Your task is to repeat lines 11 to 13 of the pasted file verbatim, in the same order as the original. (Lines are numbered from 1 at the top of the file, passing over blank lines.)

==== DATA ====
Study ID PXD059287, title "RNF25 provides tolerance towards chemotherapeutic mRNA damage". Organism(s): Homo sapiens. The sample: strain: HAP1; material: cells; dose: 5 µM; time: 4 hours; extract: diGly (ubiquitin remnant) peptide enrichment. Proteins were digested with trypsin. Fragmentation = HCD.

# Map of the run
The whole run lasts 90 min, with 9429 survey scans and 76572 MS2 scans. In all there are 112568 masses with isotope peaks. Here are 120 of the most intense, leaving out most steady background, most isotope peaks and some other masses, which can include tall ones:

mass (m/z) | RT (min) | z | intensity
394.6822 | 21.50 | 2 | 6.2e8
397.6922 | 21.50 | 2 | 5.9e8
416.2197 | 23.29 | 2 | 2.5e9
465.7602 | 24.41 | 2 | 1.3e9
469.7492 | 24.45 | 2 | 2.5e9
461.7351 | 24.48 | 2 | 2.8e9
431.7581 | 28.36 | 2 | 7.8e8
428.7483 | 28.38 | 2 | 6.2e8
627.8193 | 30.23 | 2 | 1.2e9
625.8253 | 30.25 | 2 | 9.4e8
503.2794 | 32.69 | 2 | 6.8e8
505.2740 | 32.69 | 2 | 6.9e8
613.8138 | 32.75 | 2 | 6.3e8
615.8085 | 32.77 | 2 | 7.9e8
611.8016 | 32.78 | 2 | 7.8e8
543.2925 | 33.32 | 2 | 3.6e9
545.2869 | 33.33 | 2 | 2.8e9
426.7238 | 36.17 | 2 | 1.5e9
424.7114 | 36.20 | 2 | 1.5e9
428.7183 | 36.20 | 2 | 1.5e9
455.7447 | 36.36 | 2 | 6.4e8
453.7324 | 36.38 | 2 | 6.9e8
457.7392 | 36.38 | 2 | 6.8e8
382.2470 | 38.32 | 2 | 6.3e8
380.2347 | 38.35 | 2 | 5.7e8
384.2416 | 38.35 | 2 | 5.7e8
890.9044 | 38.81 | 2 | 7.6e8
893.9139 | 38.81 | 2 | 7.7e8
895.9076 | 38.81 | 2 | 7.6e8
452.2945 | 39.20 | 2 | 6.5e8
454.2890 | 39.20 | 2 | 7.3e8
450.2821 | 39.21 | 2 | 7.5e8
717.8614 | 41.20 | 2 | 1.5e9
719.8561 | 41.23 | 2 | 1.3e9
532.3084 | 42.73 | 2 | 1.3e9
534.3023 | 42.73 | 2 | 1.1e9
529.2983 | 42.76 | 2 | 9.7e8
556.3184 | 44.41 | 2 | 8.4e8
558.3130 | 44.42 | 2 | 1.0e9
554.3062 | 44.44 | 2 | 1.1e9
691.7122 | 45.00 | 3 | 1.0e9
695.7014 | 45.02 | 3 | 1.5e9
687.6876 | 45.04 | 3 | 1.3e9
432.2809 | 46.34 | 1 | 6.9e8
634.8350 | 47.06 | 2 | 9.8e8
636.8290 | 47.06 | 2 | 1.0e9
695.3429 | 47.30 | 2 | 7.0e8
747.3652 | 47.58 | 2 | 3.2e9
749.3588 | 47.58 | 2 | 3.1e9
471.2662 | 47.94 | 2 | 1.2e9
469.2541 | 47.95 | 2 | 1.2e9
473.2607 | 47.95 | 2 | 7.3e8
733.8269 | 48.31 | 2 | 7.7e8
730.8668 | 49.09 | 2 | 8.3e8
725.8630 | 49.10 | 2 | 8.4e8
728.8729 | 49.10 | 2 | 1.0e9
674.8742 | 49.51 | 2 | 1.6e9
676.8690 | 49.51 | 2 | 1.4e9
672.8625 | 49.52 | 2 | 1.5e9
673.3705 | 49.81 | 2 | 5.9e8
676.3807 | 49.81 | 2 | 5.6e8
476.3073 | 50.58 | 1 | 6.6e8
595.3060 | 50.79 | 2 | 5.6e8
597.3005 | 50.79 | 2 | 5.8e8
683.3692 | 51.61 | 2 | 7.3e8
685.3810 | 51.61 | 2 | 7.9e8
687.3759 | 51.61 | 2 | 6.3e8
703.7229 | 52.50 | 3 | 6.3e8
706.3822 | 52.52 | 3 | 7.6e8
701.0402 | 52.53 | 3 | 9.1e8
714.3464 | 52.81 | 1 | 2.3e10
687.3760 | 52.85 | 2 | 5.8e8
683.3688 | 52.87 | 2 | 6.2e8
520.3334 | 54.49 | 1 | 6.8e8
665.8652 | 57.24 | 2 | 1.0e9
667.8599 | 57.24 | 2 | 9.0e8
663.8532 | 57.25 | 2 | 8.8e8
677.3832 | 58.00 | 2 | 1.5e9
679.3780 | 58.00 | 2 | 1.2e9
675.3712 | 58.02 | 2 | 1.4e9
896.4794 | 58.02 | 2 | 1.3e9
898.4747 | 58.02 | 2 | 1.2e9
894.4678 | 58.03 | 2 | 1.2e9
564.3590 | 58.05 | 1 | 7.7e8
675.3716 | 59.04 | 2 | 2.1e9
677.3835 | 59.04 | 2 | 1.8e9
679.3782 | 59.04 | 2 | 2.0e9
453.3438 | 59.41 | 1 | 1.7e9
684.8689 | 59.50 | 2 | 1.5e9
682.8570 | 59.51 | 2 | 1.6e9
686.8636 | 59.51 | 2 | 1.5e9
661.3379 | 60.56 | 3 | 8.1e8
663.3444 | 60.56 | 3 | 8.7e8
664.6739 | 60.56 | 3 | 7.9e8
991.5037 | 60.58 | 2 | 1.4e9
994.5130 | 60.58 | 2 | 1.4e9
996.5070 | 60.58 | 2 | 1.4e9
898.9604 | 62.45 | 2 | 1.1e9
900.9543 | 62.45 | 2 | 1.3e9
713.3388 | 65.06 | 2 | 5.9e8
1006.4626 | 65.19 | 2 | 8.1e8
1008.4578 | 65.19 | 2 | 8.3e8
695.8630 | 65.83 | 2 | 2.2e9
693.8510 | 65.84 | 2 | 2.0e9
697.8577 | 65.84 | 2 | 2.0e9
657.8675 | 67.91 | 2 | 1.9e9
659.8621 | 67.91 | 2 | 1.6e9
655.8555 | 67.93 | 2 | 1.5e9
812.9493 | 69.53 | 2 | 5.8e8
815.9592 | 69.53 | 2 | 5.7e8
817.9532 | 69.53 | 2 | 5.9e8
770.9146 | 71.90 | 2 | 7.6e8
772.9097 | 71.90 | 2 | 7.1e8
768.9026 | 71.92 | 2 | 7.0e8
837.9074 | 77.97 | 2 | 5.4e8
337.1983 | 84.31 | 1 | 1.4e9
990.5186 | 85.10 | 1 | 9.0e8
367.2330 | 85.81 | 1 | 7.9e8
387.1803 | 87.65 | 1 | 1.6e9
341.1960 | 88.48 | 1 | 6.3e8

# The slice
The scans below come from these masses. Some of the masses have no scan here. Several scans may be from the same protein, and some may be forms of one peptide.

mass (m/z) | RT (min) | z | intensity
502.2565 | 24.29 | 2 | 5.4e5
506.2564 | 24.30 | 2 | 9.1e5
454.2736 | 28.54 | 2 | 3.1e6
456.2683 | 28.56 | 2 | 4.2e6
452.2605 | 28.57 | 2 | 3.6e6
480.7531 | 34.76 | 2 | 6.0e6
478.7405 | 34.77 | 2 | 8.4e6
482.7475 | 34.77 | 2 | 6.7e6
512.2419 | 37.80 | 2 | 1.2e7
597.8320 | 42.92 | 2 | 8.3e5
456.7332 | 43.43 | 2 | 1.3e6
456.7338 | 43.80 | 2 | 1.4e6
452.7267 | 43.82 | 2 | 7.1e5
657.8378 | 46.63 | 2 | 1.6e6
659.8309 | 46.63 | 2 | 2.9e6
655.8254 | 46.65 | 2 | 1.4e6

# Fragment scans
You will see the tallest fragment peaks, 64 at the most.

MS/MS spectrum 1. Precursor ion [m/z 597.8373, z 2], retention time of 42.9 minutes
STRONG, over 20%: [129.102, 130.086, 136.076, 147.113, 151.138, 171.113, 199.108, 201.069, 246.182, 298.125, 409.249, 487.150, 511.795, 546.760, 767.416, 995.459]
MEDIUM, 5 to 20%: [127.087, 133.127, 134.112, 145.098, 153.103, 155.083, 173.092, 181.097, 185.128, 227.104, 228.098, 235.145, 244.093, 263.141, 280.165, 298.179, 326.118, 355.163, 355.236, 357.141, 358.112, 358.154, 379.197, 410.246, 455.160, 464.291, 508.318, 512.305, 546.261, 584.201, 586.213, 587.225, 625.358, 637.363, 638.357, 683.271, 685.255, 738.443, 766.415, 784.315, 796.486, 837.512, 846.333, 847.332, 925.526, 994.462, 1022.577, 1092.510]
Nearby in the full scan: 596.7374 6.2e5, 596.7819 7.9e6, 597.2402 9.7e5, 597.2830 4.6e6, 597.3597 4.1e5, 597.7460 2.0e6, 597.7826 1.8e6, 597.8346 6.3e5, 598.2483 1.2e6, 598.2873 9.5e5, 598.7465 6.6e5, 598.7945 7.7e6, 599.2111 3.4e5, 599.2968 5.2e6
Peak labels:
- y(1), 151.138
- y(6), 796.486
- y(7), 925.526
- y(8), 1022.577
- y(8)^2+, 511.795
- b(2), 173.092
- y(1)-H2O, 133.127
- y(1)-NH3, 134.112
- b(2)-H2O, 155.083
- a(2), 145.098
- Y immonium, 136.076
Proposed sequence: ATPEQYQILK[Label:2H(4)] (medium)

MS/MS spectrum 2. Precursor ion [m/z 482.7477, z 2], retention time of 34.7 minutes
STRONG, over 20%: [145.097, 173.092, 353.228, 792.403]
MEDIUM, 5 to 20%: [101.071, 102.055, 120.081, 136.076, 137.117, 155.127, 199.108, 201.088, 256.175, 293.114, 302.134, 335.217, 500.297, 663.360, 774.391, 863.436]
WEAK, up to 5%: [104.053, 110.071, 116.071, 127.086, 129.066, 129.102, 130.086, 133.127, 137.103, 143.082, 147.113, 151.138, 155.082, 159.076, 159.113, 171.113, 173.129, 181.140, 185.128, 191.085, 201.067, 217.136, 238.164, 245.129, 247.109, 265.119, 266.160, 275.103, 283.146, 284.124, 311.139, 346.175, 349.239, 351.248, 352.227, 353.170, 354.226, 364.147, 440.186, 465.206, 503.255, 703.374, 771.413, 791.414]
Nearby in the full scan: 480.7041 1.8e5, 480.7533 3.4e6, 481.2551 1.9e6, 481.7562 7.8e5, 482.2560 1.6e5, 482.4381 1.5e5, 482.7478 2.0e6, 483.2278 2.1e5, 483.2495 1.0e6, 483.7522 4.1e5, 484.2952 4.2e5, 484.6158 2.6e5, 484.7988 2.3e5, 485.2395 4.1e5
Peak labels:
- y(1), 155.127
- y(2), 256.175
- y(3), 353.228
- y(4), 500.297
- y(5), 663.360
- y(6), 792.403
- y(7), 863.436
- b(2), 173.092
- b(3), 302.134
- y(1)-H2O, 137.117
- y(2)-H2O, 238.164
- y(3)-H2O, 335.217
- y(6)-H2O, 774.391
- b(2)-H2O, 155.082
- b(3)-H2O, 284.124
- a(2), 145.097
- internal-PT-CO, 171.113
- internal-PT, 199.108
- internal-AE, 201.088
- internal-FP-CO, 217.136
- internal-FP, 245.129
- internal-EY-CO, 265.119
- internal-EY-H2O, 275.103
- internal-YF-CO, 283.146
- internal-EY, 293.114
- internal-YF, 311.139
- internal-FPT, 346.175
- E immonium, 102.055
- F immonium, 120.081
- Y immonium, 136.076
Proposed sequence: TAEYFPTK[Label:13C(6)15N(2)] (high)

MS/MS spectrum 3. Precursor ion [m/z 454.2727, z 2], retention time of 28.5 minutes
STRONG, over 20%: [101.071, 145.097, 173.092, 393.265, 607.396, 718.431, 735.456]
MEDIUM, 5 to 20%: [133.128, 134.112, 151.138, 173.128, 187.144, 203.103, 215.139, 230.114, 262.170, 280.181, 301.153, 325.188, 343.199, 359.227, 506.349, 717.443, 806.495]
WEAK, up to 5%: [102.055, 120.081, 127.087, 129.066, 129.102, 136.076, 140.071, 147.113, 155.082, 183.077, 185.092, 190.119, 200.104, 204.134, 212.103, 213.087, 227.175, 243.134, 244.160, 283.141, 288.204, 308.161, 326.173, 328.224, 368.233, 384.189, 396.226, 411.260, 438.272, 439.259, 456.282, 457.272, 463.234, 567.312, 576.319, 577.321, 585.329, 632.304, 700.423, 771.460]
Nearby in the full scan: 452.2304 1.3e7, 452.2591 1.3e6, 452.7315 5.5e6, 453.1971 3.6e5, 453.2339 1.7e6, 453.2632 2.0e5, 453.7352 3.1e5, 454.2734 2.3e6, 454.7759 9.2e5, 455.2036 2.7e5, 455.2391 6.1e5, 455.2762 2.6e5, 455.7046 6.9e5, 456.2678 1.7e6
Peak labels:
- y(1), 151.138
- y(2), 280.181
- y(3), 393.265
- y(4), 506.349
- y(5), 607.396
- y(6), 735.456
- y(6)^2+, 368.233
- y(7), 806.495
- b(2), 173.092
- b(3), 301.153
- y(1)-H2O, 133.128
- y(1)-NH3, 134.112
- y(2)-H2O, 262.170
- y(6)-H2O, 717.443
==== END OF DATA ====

431.7581 | 28.36 | 2 | 7.8e8
428.7483 | 28.38 | 2 | 6.2e8
627.8193 | 30.23 | 2 | 1.2e9